Common signs include:
● Feeling drained or tired most of the time
● Feeling overwhelmed
● Feeling defeated, trapped or helpless
● Experiencing self-doubt
● Feeling isolated
● Taking longer than usual to complete tasks
● Having a negative, cynical outlook
Put financial safeguards in place
Understandably, financial concerns are a common cause of anxiety and stress among the self-employed. There are steps you can take to help you feel more confident and in control of this aspect of your business though. For example, making sure you have suitable business insurance in place is key.
While you can’t always prevent problems from occurring, you can ensure that you have financial protection in case the worst should happen. For instance, if you regularly come into contact with members of the public, you may benefit from taking out public liability cover. And if you employ anyone, you are required by law to have employers’ liability protection in place.
Another way to ease concerns over money is to try to build up a financial buffer. Having savings in place to help you pay your bills during dry spells or in case you face an unexpected expense that’s not covered by insurance can give you greater confidence about the future.
The threat of late customer payment is also high on many self-employed people’s list of concerns, and it’s not hard to see why. Research carried by IPSE, a non-profit association dedicated to the self-employed, found that 60% of these people have experienced delays in client payments. It may not be possible to eliminate this risk, but there are things you can do to minimise it. For example, it may help to insist on a deposit from customers up-front, and to agree on milestone payments as projects progress. You could also provide clients with incentives to pay promptly, such as discounts for early payment. Check out our guide to dealing with late payments for more tips.
Stay on top of business admin
Running any type of business requires admin, and often a lot of it. It’s easy to put admin tasks off, particularly if you’re under pressure. But doing this can store up problems for the future, and cause unnecessary stress and anxiety. This means it pays to stay on top of your paperwork. To do this, try to get into a routine of doing a certain amount of admin work every day. Even if this is only around 20 minutes or so, it could stop your paperwork from mounting up.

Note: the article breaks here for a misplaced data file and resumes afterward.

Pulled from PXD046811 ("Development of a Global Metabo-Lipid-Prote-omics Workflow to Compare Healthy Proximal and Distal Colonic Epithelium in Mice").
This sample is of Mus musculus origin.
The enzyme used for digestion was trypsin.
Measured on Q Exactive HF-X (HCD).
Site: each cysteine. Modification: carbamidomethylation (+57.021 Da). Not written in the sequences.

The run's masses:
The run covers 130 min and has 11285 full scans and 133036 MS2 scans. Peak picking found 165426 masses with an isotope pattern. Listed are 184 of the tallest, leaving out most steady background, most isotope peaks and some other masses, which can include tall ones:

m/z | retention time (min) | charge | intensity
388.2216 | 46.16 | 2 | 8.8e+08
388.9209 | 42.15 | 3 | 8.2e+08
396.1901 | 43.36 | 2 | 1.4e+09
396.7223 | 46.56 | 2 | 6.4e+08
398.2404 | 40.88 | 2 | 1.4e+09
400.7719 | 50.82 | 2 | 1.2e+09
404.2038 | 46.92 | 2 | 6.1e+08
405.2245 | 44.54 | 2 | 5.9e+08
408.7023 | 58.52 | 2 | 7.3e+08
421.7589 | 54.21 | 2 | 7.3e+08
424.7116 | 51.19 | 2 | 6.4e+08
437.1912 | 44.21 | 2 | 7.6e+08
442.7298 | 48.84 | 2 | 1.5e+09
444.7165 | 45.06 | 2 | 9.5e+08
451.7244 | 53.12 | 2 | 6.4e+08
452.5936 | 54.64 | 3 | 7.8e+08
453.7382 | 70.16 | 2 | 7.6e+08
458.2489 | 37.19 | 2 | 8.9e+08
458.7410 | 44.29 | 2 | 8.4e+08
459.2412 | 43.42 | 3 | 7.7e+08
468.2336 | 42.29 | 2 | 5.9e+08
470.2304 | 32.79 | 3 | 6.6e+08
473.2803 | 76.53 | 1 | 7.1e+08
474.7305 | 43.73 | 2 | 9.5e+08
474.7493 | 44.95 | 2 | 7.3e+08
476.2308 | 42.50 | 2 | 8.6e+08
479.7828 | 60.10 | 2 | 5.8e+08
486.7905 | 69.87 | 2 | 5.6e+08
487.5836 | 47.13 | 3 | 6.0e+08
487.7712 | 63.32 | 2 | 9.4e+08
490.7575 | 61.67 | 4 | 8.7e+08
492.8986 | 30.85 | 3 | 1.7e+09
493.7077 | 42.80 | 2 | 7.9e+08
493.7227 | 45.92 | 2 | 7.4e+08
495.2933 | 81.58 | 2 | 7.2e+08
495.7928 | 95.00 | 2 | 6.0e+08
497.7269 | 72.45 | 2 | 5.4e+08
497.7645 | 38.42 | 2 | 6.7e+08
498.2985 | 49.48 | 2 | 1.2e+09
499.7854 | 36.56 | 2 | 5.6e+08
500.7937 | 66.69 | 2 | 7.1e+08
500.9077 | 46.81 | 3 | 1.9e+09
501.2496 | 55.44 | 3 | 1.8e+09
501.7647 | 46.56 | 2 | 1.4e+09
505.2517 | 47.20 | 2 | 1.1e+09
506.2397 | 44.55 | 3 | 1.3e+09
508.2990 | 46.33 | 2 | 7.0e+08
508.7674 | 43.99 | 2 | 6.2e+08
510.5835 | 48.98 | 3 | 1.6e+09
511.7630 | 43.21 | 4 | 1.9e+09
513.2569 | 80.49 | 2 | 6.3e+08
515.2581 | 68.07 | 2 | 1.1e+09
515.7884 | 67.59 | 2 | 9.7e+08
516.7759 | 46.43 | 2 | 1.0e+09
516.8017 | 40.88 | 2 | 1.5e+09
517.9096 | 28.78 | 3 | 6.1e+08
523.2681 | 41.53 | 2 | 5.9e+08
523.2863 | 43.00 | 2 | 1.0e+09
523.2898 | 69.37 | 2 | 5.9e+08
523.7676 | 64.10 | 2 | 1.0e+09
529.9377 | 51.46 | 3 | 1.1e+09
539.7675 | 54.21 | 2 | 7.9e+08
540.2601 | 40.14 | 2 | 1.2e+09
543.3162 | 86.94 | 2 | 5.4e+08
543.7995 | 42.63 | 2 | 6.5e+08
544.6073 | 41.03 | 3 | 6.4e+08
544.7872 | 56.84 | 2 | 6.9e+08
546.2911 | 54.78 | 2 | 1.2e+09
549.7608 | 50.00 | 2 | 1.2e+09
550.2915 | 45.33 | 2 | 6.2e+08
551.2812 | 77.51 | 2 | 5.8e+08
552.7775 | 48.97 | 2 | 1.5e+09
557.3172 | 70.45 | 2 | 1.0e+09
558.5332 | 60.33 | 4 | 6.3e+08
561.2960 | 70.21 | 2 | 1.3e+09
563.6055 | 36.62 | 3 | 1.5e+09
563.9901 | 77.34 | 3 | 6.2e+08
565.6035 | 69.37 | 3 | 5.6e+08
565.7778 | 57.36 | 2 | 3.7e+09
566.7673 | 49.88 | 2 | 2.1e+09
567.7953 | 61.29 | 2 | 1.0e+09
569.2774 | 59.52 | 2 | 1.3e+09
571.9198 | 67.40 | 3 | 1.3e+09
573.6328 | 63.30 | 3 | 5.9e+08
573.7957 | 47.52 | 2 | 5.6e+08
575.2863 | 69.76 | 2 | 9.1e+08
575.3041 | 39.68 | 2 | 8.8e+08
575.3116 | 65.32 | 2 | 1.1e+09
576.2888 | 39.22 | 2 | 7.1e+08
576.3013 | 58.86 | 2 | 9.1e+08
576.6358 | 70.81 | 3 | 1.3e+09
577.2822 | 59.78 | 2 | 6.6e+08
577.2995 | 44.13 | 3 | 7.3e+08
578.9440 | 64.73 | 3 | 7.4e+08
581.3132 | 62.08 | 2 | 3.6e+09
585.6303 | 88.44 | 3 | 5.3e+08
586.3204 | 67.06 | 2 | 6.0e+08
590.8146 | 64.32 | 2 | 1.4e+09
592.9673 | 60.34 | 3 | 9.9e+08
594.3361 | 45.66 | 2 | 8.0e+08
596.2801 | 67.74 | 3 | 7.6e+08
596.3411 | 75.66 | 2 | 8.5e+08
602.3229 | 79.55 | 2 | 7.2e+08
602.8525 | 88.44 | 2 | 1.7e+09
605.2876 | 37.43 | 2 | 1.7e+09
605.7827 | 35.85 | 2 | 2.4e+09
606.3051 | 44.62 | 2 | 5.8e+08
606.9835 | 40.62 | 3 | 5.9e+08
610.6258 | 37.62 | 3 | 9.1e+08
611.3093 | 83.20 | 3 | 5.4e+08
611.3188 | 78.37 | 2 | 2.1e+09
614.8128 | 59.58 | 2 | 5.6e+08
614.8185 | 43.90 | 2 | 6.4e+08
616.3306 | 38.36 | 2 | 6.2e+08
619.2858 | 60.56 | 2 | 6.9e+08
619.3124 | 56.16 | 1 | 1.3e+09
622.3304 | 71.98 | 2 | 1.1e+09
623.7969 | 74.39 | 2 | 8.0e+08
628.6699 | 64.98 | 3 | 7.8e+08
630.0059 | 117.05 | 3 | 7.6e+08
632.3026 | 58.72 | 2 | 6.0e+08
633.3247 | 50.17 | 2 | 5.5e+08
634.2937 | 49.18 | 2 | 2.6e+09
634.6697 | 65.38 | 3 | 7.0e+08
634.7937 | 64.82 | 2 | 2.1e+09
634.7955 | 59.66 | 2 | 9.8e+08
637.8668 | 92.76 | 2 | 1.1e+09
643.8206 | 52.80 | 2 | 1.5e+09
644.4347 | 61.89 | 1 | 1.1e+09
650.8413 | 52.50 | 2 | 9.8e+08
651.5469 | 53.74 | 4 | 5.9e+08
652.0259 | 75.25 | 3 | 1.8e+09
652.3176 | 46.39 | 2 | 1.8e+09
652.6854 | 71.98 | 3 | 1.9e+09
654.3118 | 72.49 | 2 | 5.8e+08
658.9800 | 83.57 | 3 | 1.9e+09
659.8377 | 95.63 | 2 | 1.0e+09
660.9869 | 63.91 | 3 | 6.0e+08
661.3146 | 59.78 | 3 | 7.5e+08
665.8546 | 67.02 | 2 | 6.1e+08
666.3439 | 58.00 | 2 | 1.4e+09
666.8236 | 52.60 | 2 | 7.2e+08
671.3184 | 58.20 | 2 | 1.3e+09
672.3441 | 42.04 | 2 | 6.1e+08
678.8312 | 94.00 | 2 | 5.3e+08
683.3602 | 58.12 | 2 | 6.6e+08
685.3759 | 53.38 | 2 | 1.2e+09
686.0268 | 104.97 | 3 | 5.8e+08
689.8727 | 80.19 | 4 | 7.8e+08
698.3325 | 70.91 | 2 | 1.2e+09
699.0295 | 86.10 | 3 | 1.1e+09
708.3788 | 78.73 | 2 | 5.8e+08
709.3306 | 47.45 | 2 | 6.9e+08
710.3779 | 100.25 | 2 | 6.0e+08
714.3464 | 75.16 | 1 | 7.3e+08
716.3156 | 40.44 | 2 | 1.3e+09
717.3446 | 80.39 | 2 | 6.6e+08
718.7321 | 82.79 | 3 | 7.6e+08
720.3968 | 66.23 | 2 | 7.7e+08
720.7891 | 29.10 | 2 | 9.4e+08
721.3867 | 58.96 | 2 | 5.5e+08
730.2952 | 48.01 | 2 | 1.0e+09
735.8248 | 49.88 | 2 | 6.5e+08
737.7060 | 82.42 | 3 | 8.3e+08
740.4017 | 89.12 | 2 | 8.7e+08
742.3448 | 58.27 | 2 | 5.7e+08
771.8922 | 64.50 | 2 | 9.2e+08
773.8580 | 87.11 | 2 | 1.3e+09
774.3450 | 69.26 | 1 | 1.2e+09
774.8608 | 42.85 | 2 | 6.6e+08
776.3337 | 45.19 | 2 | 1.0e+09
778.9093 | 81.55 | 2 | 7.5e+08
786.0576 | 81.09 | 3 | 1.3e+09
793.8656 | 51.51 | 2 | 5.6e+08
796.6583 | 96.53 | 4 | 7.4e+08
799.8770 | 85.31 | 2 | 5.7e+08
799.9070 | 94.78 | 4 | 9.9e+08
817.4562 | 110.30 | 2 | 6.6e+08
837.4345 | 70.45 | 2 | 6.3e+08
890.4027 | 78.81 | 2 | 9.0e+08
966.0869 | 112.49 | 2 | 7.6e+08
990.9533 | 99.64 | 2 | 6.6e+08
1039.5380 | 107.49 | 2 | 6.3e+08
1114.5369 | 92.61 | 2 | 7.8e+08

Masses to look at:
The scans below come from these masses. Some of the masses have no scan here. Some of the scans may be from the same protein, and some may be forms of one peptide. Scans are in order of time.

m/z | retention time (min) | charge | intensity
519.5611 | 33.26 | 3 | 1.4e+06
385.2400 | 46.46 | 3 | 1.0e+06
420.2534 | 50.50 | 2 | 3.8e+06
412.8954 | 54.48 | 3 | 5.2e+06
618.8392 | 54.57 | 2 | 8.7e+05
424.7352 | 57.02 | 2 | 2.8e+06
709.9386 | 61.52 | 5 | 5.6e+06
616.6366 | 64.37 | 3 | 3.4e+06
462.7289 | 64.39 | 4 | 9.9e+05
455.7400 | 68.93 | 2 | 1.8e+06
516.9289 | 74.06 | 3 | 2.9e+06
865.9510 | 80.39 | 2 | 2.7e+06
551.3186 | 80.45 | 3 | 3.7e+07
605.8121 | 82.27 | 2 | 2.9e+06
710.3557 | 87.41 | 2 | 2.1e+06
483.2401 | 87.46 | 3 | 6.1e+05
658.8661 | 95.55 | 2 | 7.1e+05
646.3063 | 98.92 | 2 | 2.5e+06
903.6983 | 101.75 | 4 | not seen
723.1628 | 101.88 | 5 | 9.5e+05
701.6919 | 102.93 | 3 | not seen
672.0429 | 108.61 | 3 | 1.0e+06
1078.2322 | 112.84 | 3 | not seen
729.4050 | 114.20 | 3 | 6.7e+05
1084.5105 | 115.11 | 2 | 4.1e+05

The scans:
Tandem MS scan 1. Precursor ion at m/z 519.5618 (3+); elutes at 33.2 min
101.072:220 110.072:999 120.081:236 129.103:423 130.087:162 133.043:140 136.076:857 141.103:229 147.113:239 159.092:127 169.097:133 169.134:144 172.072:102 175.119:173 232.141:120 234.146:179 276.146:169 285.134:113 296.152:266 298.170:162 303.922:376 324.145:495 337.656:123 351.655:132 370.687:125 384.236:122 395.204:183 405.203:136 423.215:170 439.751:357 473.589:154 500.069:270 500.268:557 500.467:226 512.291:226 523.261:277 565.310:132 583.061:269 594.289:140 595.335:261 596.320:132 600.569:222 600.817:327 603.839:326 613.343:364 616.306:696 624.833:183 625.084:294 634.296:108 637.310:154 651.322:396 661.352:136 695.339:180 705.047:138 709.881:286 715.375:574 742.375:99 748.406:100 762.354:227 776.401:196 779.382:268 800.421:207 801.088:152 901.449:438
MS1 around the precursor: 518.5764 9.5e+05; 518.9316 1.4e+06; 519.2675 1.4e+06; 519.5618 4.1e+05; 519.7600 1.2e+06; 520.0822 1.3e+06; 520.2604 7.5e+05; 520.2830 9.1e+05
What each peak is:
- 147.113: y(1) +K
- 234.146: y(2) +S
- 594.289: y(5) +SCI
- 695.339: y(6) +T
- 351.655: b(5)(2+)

It also helps to invest in the right software and tools. For example, accounting software can speed up your finance processing. Review your filing and reporting processes occasionally too to see if you can identify ways to improve and streamline them. And in some cases, it may make sense to outsource admin tasks to specialist third parties.
Don’t be afraid to ask for help
Last but by no means least, don’t hesitate to reach out to friends, family and professional connections for help and support. You should never feel alone dealing with the pressures of being self-employed.
Professional networking events can be a great source of support and can help you to feel more connected and less isolated. For example, the networking events run by the Federation of Small Businesses are open to both members and non-members and give you a chance to access advice, support and guidance - and to speak to people in similar situations to you. There may also be local business networking groups that you can join.
Simply opening up to your loved ones when you feel stressed could be a big help too, and you might benefit from speaking to a professional counsellor if you are struggling to find ways to cope.
If you feel you need urgent mental health support, it’s really important to seek help immediately. Online resources include mental health charity Mind’s crisis page, and you can contact the Samaritans by phone, email or online chat. You can also contact local NHS urgent helplines.